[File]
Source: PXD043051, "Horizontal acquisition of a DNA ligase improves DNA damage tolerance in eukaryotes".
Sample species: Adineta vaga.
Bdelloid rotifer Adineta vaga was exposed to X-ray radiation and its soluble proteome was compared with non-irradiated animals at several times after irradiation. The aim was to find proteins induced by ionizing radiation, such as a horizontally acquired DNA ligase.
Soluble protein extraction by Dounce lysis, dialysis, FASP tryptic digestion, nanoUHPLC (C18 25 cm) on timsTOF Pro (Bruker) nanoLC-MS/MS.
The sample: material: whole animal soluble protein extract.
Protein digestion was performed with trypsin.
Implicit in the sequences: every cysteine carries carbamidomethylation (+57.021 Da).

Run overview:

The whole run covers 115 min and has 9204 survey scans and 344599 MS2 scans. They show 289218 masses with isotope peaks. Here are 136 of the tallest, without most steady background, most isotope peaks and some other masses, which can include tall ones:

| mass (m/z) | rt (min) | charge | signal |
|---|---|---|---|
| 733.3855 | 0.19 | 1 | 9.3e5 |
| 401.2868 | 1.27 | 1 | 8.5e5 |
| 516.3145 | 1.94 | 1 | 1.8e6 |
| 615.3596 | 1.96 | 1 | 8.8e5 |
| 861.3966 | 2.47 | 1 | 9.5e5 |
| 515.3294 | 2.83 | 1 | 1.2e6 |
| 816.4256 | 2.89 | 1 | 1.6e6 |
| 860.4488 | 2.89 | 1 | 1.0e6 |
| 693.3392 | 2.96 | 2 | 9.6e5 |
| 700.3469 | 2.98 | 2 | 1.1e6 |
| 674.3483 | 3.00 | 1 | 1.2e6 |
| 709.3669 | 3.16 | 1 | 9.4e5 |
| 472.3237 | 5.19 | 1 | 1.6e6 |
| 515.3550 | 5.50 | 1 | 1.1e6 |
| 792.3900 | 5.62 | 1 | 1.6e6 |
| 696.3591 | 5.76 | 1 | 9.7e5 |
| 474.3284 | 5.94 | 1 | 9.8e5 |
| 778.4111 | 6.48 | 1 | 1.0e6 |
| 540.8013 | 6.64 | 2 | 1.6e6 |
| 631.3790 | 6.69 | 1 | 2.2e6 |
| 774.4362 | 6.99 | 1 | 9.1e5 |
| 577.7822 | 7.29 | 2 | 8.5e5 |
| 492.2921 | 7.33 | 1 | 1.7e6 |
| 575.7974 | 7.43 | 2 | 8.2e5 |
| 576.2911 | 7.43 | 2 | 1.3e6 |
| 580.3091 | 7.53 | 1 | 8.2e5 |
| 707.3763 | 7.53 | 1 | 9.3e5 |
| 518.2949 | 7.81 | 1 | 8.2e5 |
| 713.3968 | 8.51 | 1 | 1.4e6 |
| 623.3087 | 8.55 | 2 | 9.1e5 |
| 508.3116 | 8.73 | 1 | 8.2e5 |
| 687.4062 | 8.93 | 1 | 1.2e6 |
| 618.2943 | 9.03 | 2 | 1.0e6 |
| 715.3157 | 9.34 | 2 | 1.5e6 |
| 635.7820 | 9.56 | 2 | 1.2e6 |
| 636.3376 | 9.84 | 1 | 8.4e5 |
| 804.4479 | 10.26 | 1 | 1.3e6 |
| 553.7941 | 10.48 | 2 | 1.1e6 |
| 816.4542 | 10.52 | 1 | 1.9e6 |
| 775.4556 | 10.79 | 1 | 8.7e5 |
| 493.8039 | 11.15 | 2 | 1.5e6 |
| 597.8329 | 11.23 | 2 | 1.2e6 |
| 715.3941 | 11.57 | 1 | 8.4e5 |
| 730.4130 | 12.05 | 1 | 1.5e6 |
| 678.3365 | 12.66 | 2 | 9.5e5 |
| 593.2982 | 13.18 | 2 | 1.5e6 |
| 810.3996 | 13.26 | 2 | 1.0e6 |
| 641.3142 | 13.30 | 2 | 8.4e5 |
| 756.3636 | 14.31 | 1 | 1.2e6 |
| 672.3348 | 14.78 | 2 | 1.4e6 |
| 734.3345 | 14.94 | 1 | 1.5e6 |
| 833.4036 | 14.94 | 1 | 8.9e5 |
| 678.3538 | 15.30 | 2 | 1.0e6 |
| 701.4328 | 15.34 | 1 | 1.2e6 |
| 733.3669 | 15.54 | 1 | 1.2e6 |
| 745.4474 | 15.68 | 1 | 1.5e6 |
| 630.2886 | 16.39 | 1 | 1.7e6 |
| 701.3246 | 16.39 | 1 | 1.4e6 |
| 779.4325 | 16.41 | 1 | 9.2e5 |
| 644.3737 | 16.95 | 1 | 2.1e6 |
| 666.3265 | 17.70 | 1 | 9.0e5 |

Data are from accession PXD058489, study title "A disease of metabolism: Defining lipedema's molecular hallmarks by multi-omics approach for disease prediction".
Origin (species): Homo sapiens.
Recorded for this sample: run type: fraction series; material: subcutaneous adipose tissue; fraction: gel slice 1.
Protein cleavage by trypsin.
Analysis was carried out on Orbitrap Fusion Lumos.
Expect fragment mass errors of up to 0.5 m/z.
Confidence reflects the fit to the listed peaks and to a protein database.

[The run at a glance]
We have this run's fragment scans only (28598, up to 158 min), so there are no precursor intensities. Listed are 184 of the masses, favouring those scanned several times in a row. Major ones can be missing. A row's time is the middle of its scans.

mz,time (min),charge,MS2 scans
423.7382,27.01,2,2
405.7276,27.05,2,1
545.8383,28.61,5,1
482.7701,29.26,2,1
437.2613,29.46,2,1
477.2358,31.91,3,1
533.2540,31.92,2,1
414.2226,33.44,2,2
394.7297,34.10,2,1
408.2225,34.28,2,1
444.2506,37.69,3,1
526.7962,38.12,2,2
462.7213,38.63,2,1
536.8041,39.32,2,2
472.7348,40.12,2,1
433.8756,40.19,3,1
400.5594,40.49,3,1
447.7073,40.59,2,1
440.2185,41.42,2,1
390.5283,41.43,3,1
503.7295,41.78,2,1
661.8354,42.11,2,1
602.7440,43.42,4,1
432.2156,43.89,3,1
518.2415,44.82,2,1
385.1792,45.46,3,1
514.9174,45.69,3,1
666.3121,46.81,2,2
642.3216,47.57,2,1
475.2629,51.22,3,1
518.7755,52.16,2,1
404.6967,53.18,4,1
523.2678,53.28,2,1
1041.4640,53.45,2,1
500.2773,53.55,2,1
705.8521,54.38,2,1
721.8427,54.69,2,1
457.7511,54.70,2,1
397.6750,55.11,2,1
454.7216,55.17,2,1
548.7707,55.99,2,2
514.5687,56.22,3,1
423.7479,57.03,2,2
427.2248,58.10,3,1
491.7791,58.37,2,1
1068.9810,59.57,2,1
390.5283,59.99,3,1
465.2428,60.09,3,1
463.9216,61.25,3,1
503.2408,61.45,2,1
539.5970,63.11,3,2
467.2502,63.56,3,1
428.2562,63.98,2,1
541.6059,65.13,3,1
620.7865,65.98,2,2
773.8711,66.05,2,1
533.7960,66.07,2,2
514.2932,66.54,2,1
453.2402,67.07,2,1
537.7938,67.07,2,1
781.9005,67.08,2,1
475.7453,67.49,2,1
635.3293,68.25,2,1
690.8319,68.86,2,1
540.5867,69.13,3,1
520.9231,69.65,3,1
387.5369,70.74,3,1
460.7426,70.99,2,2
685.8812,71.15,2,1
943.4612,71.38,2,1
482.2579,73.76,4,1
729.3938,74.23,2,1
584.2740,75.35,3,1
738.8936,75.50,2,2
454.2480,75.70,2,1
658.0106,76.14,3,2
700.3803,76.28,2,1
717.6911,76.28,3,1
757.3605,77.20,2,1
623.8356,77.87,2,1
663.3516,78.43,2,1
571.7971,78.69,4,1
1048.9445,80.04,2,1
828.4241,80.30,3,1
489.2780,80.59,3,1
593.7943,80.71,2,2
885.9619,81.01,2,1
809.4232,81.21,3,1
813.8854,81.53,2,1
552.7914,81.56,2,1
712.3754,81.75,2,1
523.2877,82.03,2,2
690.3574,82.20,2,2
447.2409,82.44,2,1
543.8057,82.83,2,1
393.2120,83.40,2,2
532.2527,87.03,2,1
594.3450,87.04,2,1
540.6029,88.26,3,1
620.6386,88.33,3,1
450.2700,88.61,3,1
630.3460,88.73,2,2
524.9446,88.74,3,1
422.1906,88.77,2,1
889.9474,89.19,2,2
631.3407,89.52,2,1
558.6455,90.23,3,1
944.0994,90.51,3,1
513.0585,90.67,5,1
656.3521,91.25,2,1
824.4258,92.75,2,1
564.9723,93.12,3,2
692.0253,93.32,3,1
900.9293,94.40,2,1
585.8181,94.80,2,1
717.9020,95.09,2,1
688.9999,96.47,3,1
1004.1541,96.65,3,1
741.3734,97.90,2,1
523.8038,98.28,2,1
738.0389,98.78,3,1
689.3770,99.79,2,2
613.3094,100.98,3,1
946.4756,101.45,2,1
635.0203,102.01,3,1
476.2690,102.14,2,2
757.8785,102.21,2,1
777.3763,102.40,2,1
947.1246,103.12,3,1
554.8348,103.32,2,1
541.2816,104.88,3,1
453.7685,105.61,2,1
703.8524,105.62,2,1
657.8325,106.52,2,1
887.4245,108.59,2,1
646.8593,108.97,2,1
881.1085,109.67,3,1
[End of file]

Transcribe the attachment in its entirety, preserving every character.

Source: PXD043051, "Horizontal acquisition of a DNA ligase improves DNA damage tolerance in eukaryotes".
Sample species: Adineta vaga.
Bdelloid rotifer Adineta vaga was exposed to X-ray radiation and its soluble proteome was compared with non-irradiated animals at several times after irradiation. The aim was to find proteins induced by ionizing radiation, such as a horizontally acquired DNA ligase.
Soluble protein extraction by Dounce lysis, dialysis, FASP tryptic digestion, nanoUHPLC (C18 25 cm) on timsTOF Pro (Bruker) nanoLC-MS/MS.
The sample: material: whole animal soluble protein extract.
Protein digestion was performed with trypsin.
Implicit in the sequences: every cysteine carries carbamidomethylation (+57.021 Da).

Run overview:

The whole run covers 115 min and has 9204 survey scans and 344599 MS2 scans. They show 289218 masses with isotope peaks. Here are 136 of the tallest, without most steady background, most isotope peaks and some other masses, which can include tall ones:

| mass (m/z) | rt (min) | charge | signal |
|---|---|---|---|
| 733.3855 | 0.19 | 1 | 9.3e5 |
| 401.2868 | 1.27 | 1 | 8.5e5 |
| 516.3145 | 1.94 | 1 | 1.8e6 |
| 615.3596 | 1.96 | 1 | 8.8e5 |
| 861.3966 | 2.47 | 1 | 9.5e5 |
| 515.3294 | 2.83 | 1 | 1.2e6 |
| 816.4256 | 2.89 | 1 | 1.6e6 |
| 860.4488 | 2.89 | 1 | 1.0e6 |
| 693.3392 | 2.96 | 2 | 9.6e5 |
| 700.3469 | 2.98 | 2 | 1.1e6 |
| 674.3483 | 3.00 | 1 | 1.2e6 |
| 709.3669 | 3.16 | 1 | 9.4e5 |
| 472.3237 | 5.19 | 1 | 1.6e6 |
| 515.3550 | 5.50 | 1 | 1.1e6 |
| 792.3900 | 5.62 | 1 | 1.6e6 |
| 696.3591 | 5.76 | 1 | 9.7e5 |
| 474.3284 | 5.94 | 1 | 9.8e5 |
| 778.4111 | 6.48 | 1 | 1.0e6 |
| 540.8013 | 6.64 | 2 | 1.6e6 |
| 631.3790 | 6.69 | 1 | 2.2e6 |
| 774.4362 | 6.99 | 1 | 9.1e5 |
| 577.7822 | 7.29 | 2 | 8.5e5 |
| 492.2921 | 7.33 | 1 | 1.7e6 |
| 575.7974 | 7.43 | 2 | 8.2e5 |
| 576.2911 | 7.43 | 2 | 1.3e6 |
| 580.3091 | 7.53 | 1 | 8.2e5 |
| 707.3763 | 7.53 | 1 | 9.3e5 |
| 518.2949 | 7.81 | 1 | 8.2e5 |
| 713.3968 | 8.51 | 1 | 1.4e6 |
| 623.3087 | 8.55 | 2 | 9.1e5 |
| 508.3116 | 8.73 | 1 | 8.2e5 |
| 687.4062 | 8.93 | 1 | 1.2e6 |
| 618.2943 | 9.03 | 2 | 1.0e6 |
| 715.3157 | 9.34 | 2 | 1.5e6 |
| 635.7820 | 9.56 | 2 | 1.2e6 |
| 636.3376 | 9.84 | 1 | 8.4e5 |
| 804.4479 | 10.26 | 1 | 1.3e6 |
| 553.7941 | 10.48 | 2 | 1.1e6 |
| 816.4542 | 10.52 | 1 | 1.9e6 |
| 775.4556 | 10.79 | 1 | 8.7e5 |
| 493.8039 | 11.15 | 2 | 1.5e6 |
| 597.8329 | 11.23 | 2 | 1.2e6 |
| 715.3941 | 11.57 | 1 | 8.4e5 |
| 730.4130 | 12.05 | 1 | 1.5e6 |
| 678.3365 | 12.66 | 2 | 9.5e5 |
| 593.2982 | 13.18 | 2 | 1.5e6 |
| 810.3996 | 13.26 | 2 | 1.0e6 |
| 641.3142 | 13.30 | 2 | 8.4e5 |
| 756.3636 | 14.31 | 1 | 1.2e6 |
| 672.3348 | 14.78 | 2 | 1.4e6 |
| 734.3345 | 14.94 | 1 | 1.5e6 |
| 833.4036 | 14.94 | 1 | 8.9e5 |
| 678.3538 | 15.30 | 2 | 1.0e6 |
| 701.4328 | 15.34 | 1 | 1.2e6 |
| 733.3669 | 15.54 | 1 | 1.2e6 |
| 745.4474 | 15.68 | 1 | 1.5e6 |
| 630.2886 | 16.39 | 1 | 1.7e6 |
| 701.3246 | 16.39 | 1 | 1.4e6 |
| 779.4325 | 16.41 | 1 | 9.2e5 |
| 644.3737 | 16.95 | 1 | 2.1e6 |
| 666.3265 | 17.70 | 1 | 9.0e5 |

Data are from accession PXD058489, study title "A disease of metabolism: Defining lipedema's molecular hallmarks by multi-omics approach for disease prediction".
Origin (species): Homo sapiens.
Recorded for this sample: run type: fraction series; material: subcutaneous adipose tissue; fraction: gel slice 1.
Protein cleavage by trypsin.
Analysis was carried out on Orbitrap Fusion Lumos.
Expect fragment mass errors of up to 0.5 m/z.
Confidence reflects the fit to the listed peaks and to a protein database.

[The run at a glance]
We have this run's fragment scans only (28598, up to 158 min), so there are no precursor intensities. Listed are 184 of the masses, favouring those scanned several times in a row. Major ones can be missing. A row's time is the middle of its scans.

mz,time (min),charge,MS2 scans
423.7382,27.01,2,2
405.7276,27.05,2,1
545.8383,28.61,5,1
482.7701,29.26,2,1
437.2613,29.46,2,1
477.2358,31.91,3,1
533.2540,31.92,2,1
414.2226,33.44,2,2
394.7297,34.10,2,1
408.2225,34.28,2,1
444.2506,37.69,3,1
526.7962,38.12,2,2
462.7213,38.63,2,1
536.8041,39.32,2,2
472.7348,40.12,2,1
433.8756,40.19,3,1
400.5594,40.49,3,1
447.7073,40.59,2,1
440.2185,41.42,2,1
390.5283,41.43,3,1
503.7295,41.78,2,1
661.8354,42.11,2,1
602.7440,43.42,4,1
432.2156,43.89,3,1
518.2415,44.82,2,1
385.1792,45.46,3,1
514.9174,45.69,3,1
666.3121,46.81,2,2
642.3216,47.57,2,1
475.2629,51.22,3,1
518.7755,52.16,2,1
404.6967,53.18,4,1
523.2678,53.28,2,1
1041.4640,53.45,2,1
500.2773,53.55,2,1
705.8521,54.38,2,1
721.8427,54.69,2,1
457.7511,54.70,2,1
397.6750,55.11,2,1
454.7216,55.17,2,1
548.7707,55.99,2,2
514.5687,56.22,3,1
423.7479,57.03,2,2
427.2248,58.10,3,1
491.7791,58.37,2,1
1068.9810,59.57,2,1
390.5283,59.99,3,1
465.2428,60.09,3,1
463.9216,61.25,3,1
503.2408,61.45,2,1
539.5970,63.11,3,2
467.2502,63.56,3,1
428.2562,63.98,2,1
541.6059,65.13,3,1
620.7865,65.98,2,2
773.8711,66.05,2,1
533.7960,66.07,2,2
514.2932,66.54,2,1
453.2402,67.07,2,1
537.7938,67.07,2,1
781.9005,67.08,2,1
475.7453,67.49,2,1
635.3293,68.25,2,1
690.8319,68.86,2,1
540.5867,69.13,3,1
520.9231,69.65,3,1
387.5369,70.74,3,1
460.7426,70.99,2,2
685.8812,71.15,2,1
943.4612,71.38,2,1
482.2579,73.76,4,1
729.3938,74.23,2,1
584.2740,75.35,3,1
738.8936,75.50,2,2
454.2480,75.70,2,1
658.0106,76.14,3,2
700.3803,76.28,2,1
717.6911,76.28,3,1
757.3605,77.20,2,1
623.8356,77.87,2,1
663.3516,78.43,2,1
571.7971,78.69,4,1
1048.9445,80.04,2,1
828.4241,80.30,3,1
489.2780,80.59,3,1
593.7943,80.71,2,2
885.9619,81.01,2,1
809.4232,81.21,3,1
813.8854,81.53,2,1
552.7914,81.56,2,1
712.3754,81.75,2,1
523.2877,82.03,2,2
690.3574,82.20,2,2
447.2409,82.44,2,1
543.8057,82.83,2,1
393.2120,83.40,2,2
532.2527,87.03,2,1
594.3450,87.04,2,1
540.6029,88.26,3,1
620.6386,88.33,3,1
450.2700,88.61,3,1
630.3460,88.73,2,2
524.9446,88.74,3,1
422.1906,88.77,2,1
889.9474,89.19,2,2
631.3407,89.52,2,1
558.6455,90.23,3,1
944.0994,90.51,3,1
513.0585,90.67,5,1
656.3521,91.25,2,1
824.4258,92.75,2,1
564.9723,93.12,3,2
692.0253,93.32,3,1
900.9293,94.40,2,1
585.8181,94.80,2,1
717.9020,95.09,2,1
688.9999,96.47,3,1
1004.1541,96.65,3,1
741.3734,97.90,2,1
523.8038,98.28,2,1
738.0389,98.78,3,1
689.3770,99.79,2,2
613.3094,100.98,3,1
946.4756,101.45,2,1
635.0203,102.01,3,1
476.2690,102.14,2,2
757.8785,102.21,2,1
777.3763,102.40,2,1
947.1246,103.12,3,1
554.8348,103.32,2,1
541.2816,104.88,3,1
453.7685,105.61,2,1
703.8524,105.62,2,1
657.8325,106.52,2,1
887.4245,108.59,2,1
646.8593,108.97,2,1
881.1085,109.67,3,1